Calling it a “reckoning” would be a stretch considering the sheer scope of the rally that preceded what is now a two-day rout in US equities.
So, let’s just call it a “reality check” instead.
Whatever you want to call it, note that Monday marked the worst underperformance for tech shares since October. It was the worst day in absolute terms for the S&P Info Tech index since August.
The Nasdaq 100 – the poster child for the recent melt-up – has fallen nearly 3% over the past two sessions. And just in time for the heavyweights to either confirm the relative wisdom of the recent run-up, or call bullsh*t on a rally that pushed valuations to 23X.
Remember, earnings growth for Info Tech has been negative for three straight quarters. And yet, tech shares have lapped the broader market over the past year, pushing the 14-week RSI above 80 for the only the fifth time in nearly 30 years (see the top pane below). It’s now back down to 73, but still in overbought territory.
The Nasdaq VIX rose the most Monday since the day the 2s10s curve inverted in mid-August.
In bond land, a 5-year auction tailed, but it didn’t matter. Yields were lower by 5-8bps across the curve, which bull flattened (again). The 2s10s tightened inside of 16bps. This is not what “reflation” looks like:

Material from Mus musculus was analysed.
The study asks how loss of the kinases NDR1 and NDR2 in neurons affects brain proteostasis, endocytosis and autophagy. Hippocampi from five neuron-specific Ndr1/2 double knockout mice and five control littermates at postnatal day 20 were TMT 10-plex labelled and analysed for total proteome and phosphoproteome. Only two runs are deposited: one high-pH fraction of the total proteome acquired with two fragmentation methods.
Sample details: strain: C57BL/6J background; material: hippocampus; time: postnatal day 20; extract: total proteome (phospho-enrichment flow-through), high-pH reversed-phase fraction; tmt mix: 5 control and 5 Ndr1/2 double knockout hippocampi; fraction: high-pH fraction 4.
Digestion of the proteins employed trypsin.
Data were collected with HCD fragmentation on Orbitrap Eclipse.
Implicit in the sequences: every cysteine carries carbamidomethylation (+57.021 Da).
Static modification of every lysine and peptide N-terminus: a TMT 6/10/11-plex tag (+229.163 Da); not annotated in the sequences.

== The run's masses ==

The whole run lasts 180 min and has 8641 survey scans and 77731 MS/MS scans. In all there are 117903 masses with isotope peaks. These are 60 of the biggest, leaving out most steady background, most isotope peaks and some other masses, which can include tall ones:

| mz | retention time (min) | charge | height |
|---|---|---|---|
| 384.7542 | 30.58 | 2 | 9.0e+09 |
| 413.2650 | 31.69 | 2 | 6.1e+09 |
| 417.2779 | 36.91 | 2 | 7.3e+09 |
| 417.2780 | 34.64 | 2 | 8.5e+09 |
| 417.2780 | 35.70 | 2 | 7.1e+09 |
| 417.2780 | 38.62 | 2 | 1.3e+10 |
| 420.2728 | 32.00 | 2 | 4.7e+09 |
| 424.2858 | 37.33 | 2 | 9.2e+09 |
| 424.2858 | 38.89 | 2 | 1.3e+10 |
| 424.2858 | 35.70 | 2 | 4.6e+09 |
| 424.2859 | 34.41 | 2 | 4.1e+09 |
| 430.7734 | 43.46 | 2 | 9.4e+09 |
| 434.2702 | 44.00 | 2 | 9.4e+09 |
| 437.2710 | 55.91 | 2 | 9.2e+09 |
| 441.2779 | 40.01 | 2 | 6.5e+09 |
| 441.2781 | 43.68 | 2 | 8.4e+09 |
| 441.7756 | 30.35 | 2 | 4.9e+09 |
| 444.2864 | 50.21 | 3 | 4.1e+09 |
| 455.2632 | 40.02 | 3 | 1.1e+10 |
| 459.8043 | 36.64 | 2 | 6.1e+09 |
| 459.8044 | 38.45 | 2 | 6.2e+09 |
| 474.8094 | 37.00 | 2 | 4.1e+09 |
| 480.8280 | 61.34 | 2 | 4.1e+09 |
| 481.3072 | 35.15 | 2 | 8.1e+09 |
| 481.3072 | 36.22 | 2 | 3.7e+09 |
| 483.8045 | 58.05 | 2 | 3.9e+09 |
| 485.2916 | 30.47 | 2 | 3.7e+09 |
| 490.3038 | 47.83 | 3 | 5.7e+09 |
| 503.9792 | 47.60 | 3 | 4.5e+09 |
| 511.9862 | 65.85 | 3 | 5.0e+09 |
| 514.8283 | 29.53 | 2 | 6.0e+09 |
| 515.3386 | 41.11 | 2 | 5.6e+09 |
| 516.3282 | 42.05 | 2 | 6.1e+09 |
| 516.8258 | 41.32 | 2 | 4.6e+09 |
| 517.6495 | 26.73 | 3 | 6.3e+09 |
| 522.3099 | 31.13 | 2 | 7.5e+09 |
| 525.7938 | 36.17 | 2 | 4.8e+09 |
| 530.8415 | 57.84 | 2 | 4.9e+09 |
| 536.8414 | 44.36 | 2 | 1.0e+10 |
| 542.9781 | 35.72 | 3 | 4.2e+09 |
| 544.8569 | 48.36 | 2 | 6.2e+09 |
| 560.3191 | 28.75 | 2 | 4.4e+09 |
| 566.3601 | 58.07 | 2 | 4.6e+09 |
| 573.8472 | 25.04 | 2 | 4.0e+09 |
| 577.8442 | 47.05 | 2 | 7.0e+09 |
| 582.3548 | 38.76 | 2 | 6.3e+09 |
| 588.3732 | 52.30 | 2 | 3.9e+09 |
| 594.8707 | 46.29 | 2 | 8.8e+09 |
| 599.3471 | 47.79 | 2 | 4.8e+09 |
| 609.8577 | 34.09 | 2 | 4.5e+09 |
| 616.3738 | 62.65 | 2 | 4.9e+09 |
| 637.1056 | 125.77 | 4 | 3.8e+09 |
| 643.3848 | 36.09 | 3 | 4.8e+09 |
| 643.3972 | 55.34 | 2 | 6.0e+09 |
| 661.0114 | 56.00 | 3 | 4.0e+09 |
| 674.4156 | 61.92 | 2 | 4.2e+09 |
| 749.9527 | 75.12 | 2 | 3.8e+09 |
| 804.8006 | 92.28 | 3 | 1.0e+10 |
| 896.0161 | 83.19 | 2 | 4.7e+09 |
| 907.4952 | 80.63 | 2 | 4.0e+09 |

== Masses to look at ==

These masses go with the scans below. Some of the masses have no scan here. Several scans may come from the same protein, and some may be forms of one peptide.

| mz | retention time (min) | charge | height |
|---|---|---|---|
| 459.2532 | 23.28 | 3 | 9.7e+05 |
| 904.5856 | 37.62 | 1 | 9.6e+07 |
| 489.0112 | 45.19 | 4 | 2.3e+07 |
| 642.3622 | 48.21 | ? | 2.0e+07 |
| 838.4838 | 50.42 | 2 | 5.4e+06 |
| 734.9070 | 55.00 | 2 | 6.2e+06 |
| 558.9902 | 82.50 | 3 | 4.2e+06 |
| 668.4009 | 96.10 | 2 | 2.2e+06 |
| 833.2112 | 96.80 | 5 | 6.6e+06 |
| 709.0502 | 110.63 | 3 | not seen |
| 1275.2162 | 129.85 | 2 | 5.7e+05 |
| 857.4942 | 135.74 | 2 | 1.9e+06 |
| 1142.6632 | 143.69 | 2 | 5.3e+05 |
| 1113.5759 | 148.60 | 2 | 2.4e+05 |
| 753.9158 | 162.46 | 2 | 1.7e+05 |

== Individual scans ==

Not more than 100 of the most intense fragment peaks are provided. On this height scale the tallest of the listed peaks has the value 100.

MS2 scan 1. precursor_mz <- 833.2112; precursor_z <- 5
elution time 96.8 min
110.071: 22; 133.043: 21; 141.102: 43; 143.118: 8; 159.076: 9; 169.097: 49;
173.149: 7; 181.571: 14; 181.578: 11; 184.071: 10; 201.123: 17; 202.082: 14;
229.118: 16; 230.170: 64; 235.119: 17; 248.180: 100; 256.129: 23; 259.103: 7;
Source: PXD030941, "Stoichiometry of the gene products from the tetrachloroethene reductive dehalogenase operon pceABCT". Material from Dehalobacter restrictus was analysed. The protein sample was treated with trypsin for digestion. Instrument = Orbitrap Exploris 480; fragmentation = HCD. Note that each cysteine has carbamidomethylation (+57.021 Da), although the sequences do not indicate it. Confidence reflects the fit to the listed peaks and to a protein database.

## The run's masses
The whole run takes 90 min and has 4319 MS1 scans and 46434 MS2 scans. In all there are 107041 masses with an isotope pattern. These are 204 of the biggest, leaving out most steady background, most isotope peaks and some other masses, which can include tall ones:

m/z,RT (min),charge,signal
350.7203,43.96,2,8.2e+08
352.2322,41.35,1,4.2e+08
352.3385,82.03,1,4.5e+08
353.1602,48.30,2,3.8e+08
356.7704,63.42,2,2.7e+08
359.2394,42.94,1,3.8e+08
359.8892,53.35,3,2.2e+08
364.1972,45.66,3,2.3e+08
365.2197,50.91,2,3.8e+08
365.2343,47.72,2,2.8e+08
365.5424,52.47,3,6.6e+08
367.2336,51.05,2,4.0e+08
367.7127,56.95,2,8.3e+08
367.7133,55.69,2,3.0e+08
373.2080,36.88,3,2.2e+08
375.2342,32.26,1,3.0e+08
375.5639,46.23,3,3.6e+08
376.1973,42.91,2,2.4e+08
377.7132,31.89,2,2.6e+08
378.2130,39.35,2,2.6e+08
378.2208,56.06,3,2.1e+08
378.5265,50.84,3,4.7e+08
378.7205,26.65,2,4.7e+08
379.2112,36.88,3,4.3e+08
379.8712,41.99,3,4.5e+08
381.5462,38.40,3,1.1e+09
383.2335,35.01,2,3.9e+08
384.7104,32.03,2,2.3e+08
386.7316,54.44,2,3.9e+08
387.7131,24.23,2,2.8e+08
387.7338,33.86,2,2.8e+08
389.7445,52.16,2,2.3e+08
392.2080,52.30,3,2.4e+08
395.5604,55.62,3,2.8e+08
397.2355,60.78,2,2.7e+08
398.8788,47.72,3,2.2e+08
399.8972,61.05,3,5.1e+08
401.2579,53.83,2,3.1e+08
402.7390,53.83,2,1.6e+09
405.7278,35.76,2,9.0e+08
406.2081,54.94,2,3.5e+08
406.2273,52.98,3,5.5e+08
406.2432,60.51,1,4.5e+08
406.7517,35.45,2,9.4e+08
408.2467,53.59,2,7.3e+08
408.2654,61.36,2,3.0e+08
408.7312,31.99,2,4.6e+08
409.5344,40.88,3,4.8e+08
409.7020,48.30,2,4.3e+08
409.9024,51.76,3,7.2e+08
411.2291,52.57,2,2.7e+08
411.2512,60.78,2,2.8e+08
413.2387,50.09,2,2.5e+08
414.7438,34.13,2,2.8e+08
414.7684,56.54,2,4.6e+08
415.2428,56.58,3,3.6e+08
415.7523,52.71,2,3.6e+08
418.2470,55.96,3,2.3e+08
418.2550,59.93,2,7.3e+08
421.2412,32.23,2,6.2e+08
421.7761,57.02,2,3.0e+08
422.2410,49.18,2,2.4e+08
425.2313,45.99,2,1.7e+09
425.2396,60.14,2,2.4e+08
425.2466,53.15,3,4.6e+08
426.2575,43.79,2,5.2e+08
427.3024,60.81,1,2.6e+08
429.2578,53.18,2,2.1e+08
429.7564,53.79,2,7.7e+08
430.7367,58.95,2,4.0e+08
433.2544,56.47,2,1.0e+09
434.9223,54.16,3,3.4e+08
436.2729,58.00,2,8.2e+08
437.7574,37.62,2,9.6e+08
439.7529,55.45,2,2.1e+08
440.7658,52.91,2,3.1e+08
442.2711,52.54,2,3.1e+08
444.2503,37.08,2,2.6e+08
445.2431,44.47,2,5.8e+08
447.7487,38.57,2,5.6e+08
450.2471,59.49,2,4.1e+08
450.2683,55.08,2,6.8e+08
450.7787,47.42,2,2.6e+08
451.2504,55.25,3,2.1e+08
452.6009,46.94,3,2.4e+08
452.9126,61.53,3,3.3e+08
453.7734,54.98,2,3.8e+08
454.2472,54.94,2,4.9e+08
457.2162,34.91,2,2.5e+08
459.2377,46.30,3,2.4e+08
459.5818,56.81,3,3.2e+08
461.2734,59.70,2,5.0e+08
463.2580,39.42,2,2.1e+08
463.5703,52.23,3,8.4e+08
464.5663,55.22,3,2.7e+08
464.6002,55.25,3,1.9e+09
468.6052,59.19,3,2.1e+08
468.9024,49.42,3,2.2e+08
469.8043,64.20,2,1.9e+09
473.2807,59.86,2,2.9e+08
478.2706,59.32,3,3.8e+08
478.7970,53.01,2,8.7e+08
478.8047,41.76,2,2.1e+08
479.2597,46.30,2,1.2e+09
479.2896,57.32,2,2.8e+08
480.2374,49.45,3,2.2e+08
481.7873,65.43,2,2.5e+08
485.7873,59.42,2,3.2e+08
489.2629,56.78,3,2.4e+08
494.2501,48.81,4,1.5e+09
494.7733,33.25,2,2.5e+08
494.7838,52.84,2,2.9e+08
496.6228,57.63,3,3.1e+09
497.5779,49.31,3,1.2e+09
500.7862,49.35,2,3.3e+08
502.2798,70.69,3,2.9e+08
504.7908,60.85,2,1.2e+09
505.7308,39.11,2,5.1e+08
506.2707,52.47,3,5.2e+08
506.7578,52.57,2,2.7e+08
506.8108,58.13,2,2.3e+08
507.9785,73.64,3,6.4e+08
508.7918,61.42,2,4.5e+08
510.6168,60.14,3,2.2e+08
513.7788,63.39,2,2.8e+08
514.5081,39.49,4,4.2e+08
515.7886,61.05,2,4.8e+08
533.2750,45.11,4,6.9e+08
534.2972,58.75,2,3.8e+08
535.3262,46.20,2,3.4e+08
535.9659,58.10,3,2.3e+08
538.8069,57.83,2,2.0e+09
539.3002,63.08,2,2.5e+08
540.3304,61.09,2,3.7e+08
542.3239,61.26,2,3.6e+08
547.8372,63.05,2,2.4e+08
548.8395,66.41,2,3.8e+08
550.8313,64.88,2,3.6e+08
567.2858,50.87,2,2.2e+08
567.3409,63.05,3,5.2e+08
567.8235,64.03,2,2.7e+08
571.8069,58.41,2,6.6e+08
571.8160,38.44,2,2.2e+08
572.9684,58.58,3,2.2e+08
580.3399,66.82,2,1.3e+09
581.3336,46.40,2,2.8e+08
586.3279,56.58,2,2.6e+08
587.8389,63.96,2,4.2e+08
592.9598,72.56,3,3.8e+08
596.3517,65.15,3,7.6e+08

Futures volumes were 55% above the 20-day average in 10-year contracts, Bloomberg notes.
“The uncertainties which have characterized trading to begin 2020 have offered a bullish backdrop to the rates market, even as the economic fundamentals have been solid”, BMO said Monday, adding that “domestic yields have chosen to focus on the volatility in the Middle East and specter of a more widespread coronavirus outbreak as opposed to the hard data”.
You can say that again. Of course, the main worry is that the data will eventually be affected. The reason stocks are selling off on scary-sounding virus headlines isn’t because anyone fears the apocalypse, but rather because investors are worried that if it keeps spreading, it will derail the nascent bounce in global growth. Because the epicenter is in China, those fears are particularly acute, given that recent upbeat data out of Beijing is part and parcel of everyone’s “growth inflection,” narrative.
Emerging markets are naturally getting hit harder than anything. Believe it or not, Monday was the second-worst single session since Vol-pocalypse for the EM ETF. It’s down more than 5% over the last three days.
A quick look at the credit ETFs reveals a cringe-worthy nosedive in HYG.
Oil is obviously in the middle of a harrowing slide (see more details here) as the same growth concerns which are spooking equities have crude bulls fretting anew about the outlook for demand. Last week was the worst week for Brent since December 2018, and if Monday was any indication, things have the potential to get worse before they get better.
Ultimately, it’s wait-and-see mode for those who aren’t inclined to panic-sell. But it’s important to remember that things may look entirely different by the time the week is over. Between tech earnings and the Fed, the “fun” is just getting started.
And that’s to say nothing of the whole John Bolton “issue“.
As for the virus, I asked a friend in Hong Kong yesterday what it’s like to be on the frontlines of the zombie apocalypse. “It is apocalyptic”, she remarked. “Very few people on the streets, everyone wearing face masks”.